As in the dating world, once you’ve received the same pick-up line a few times, you switch-off. No surprise, then that decision-makers are starting to ‘ghost’ vendor content. According to Forrester, the majority of tech decision-makers believe that the quality of vendor content is falling year on year and 66% believe the content to lack substance or be biased. Which is another way of saying it is ignorable.
Of course, the problem of timidity (and the resulting sameness) in B2B extends far beyond ABM campaigns and thought leadership. A B2B Institute study with System1 last year revealed the majority of ad creative underperforms. They showed more than 1,600 B2B ads to 6 million people and found that 75% of buyers couldn’t identify which brand created which ad (compared to 53% in B2C). If B2B ads were dating profiles, buyers would be swiping left.
Why is this the case? Once again, it comes down to an instinct to play it safe and do the same old thing. In this case the safe zone is rational product-centric creative. In B2B there is an extraordinary belief in the power of product benefit (rather than brand) to sell. No one has ever been fired for launching product campaigns. As a result, according to the B2B Institute, B2B ad creative over-indexes on rational (and often similar) reasons to buy rather than on emotional benefits which aid mental availability. Hence the ad creative is samey and ineffective.
The right kind of love
It’s hard not to conclude then, that this conservative, overly rational herd instinct is self-defeating. And also, more generally, that pressure to drive sales could be making it worse. B2B marketers are looking for the wrong type of love - short-term transactional encounters instead of longer, more meaningful brand connections.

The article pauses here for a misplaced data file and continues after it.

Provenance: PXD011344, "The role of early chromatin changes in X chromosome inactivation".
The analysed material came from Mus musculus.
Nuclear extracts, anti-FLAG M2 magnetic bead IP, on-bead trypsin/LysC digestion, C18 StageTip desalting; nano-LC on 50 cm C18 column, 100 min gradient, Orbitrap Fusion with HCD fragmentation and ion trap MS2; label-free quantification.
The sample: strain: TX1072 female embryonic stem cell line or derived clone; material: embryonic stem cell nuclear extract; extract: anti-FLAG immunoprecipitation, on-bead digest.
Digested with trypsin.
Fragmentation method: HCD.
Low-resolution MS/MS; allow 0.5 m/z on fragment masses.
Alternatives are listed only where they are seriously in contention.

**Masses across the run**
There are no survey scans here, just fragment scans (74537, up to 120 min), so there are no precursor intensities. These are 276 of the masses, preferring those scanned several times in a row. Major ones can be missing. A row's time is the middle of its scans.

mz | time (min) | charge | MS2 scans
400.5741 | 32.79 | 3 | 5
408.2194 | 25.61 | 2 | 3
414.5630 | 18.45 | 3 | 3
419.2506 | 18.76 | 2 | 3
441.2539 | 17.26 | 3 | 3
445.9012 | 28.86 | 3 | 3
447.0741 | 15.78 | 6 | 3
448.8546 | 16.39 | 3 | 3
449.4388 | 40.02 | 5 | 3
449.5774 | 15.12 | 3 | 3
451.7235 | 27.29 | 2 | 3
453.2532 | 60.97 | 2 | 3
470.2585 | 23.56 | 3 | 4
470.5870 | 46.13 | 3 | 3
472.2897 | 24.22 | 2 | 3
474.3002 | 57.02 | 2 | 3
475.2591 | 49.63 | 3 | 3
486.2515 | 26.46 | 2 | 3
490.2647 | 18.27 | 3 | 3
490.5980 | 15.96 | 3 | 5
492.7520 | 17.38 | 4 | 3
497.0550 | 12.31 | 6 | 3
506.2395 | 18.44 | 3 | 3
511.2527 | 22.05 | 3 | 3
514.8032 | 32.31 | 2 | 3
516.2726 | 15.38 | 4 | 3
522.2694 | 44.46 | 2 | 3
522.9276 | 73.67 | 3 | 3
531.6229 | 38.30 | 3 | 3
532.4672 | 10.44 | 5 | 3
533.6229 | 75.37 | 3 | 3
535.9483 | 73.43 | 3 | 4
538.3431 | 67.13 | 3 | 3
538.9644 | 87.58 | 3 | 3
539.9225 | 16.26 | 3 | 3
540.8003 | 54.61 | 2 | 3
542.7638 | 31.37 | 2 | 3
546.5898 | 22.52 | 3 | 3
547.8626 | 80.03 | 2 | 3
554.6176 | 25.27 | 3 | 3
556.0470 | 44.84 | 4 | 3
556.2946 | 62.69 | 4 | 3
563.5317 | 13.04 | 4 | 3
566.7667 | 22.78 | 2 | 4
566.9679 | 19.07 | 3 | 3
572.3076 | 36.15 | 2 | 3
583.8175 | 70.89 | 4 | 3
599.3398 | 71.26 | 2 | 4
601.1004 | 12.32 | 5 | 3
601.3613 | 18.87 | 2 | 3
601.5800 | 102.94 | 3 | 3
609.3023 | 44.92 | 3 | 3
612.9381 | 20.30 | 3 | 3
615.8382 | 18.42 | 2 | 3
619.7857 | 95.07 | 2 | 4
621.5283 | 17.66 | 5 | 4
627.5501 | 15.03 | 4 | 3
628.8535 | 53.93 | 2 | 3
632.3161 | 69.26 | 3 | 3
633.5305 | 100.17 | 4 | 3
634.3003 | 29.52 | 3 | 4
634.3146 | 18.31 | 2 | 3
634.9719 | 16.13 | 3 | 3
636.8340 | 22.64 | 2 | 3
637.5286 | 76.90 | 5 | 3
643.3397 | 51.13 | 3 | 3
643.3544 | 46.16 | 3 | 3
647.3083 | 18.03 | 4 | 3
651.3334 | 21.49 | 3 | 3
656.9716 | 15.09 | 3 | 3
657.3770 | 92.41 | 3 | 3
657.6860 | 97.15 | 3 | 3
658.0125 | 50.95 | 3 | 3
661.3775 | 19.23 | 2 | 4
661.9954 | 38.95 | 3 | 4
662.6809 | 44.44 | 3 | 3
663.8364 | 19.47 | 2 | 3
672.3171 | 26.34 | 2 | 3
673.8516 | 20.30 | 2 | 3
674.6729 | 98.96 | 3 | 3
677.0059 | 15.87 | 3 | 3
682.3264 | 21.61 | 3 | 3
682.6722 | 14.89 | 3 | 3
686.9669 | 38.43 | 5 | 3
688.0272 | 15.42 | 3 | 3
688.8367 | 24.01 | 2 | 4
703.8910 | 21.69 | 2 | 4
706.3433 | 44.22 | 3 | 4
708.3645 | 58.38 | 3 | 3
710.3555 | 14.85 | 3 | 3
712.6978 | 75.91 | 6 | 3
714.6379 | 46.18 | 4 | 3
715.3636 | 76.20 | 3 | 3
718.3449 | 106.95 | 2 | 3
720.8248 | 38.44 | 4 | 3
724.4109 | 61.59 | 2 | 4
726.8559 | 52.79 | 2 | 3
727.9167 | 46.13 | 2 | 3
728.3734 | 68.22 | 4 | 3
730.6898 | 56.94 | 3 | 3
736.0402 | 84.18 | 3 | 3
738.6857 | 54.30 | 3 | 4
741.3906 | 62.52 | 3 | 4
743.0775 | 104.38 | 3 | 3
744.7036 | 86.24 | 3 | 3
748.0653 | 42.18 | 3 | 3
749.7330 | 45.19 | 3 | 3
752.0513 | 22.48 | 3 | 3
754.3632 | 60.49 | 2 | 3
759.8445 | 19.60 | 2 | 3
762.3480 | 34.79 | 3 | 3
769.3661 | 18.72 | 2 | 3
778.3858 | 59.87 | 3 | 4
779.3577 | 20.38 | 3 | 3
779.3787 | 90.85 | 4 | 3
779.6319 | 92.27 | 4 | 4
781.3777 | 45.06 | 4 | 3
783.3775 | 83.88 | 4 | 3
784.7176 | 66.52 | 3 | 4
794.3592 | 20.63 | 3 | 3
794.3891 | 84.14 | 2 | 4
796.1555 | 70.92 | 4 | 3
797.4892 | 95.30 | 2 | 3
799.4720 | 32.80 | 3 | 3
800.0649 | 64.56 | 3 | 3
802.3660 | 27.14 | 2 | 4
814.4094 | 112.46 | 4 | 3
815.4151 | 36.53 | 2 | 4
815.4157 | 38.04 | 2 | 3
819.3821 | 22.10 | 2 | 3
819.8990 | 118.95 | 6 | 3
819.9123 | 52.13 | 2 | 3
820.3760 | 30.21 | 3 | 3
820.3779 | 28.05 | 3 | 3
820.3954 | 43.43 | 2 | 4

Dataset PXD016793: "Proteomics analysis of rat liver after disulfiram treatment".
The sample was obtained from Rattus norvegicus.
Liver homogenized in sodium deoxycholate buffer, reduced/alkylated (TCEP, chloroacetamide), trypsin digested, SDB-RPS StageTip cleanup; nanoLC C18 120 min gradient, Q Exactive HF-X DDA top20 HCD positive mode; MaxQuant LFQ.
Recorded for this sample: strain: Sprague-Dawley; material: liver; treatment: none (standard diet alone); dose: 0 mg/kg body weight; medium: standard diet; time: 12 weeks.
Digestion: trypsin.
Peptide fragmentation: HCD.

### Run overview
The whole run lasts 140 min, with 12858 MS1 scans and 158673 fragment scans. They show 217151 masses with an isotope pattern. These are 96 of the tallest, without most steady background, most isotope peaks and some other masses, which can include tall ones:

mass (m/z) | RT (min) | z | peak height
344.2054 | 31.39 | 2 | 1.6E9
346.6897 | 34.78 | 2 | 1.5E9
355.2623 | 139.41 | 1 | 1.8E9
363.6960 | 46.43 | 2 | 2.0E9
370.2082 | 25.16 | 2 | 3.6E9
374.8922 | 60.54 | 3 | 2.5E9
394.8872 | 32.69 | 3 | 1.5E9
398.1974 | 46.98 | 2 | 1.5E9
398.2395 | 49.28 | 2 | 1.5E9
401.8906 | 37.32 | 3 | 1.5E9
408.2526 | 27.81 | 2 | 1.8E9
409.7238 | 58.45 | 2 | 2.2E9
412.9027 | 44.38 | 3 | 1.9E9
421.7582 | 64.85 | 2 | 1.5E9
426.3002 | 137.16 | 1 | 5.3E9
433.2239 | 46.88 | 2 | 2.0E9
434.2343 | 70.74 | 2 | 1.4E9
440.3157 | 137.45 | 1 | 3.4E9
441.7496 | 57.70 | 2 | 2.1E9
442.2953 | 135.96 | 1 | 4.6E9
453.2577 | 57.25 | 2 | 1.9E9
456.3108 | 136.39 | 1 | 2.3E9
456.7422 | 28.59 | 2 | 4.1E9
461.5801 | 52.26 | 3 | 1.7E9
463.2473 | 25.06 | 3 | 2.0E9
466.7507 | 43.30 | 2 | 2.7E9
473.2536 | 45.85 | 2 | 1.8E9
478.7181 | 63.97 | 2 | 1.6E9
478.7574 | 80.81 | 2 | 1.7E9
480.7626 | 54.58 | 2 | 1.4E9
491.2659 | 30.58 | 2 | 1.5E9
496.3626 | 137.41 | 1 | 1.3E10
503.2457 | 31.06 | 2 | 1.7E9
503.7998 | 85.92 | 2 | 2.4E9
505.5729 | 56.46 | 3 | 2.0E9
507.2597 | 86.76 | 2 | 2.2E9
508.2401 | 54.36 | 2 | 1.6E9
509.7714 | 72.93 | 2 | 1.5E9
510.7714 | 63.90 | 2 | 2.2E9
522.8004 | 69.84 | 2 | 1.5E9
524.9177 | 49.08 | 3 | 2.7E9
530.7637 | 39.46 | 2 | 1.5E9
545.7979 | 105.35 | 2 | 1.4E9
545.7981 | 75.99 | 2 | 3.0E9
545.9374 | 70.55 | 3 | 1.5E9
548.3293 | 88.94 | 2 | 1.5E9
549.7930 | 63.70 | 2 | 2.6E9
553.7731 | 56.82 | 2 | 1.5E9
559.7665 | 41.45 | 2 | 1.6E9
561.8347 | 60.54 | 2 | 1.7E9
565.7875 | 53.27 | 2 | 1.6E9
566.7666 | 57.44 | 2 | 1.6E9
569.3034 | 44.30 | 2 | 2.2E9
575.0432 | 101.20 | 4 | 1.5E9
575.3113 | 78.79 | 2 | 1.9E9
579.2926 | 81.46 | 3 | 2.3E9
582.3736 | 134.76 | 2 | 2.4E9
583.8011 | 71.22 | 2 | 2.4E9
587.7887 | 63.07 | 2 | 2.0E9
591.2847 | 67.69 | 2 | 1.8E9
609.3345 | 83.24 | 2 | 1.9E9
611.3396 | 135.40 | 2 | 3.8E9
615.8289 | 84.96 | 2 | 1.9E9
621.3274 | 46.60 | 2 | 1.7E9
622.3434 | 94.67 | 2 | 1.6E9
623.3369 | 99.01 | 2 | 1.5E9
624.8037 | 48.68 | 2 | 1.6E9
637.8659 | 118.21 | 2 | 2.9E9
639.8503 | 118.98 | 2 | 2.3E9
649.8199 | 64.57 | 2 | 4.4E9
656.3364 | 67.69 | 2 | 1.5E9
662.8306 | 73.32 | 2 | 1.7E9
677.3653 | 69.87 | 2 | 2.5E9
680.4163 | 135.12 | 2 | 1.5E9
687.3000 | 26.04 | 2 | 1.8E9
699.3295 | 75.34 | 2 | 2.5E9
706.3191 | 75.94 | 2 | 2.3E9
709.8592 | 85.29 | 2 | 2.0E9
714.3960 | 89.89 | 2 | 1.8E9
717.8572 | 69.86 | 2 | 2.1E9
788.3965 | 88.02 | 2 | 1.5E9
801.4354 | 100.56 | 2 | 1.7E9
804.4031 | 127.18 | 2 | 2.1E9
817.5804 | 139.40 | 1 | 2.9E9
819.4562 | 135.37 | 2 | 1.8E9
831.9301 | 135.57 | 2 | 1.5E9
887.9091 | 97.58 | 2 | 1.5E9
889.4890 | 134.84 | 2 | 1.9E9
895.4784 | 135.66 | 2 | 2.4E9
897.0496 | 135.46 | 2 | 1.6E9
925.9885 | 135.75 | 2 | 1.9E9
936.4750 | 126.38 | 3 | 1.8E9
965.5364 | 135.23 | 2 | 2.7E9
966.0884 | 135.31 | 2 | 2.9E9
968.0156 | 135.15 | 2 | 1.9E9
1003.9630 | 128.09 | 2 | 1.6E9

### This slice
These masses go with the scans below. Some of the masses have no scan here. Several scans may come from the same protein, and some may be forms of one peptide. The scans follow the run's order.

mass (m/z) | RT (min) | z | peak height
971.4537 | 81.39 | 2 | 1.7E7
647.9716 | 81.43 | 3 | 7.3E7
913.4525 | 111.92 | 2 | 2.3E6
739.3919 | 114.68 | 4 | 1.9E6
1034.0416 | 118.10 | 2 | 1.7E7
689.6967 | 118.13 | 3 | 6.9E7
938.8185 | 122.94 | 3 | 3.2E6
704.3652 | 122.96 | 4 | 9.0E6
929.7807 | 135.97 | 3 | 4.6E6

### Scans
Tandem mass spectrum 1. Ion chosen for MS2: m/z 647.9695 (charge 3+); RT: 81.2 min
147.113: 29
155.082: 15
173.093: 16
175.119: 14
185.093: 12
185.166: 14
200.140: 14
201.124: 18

So what’s the answer?
Well, for starters, don’t be among the 90% of B2B marketers opting to play it safe in 2022. Strategically. Creatively. Or tactically. Because, when everyone is doing the same thing, there is a golden opportunity to stand out. You just need to be willing to put yourself (and your brand) out there.
Breaking out of the B2B comfort zone will mean different things for different brands. For some it could mean pushing for more emotionally (rather than rationally) charged ad concepts - think Sage Accounting’s ‘Boss It’ platform, which they even extended to TikTok. For others it will mean mixing up the tactics and formats - for instance, targeting end-users as well as decision-makers as HP Z did for its brilliant ‘Unlocked’ interactive film with its challenge for data scientists (supported by an ABM campaign using Redwood thought leadership). Or it could mean taking more calculated risks, like staking your brand’s reputation on agenda-setting predictions about the future - think Gartner’s Hype Cycle. Or it could mean committing to do less; to resist producing a high volume of ignorable content and instead focus on really authoritatively ‘owning’ a few key topics - think Google’s ‘Decoding Decisions’ (brought to life by Redwood).
In the words of the B2B Institute - which has long argued that marketers should take a ‘contrarian’ bet on brand building - “the greatest opportunities exist where every significant actor in a market segment all share the same set of self-limiting assumptions.”
Yes, all marketing is brand-building. And it is hard to measure effectively in B2B. But, really, to be top-of-mind among buyers, you need to take a leaf out of the books of Malik, Jeevan and Mark and create a marquee moment that will turn heads and increase mental availability. This is something that cannot be achieved while playing it safe.
Be bold and swipe right with Redwood and we can define and deliver your ABM strategy together.
Want to find out more? Fill in the form below: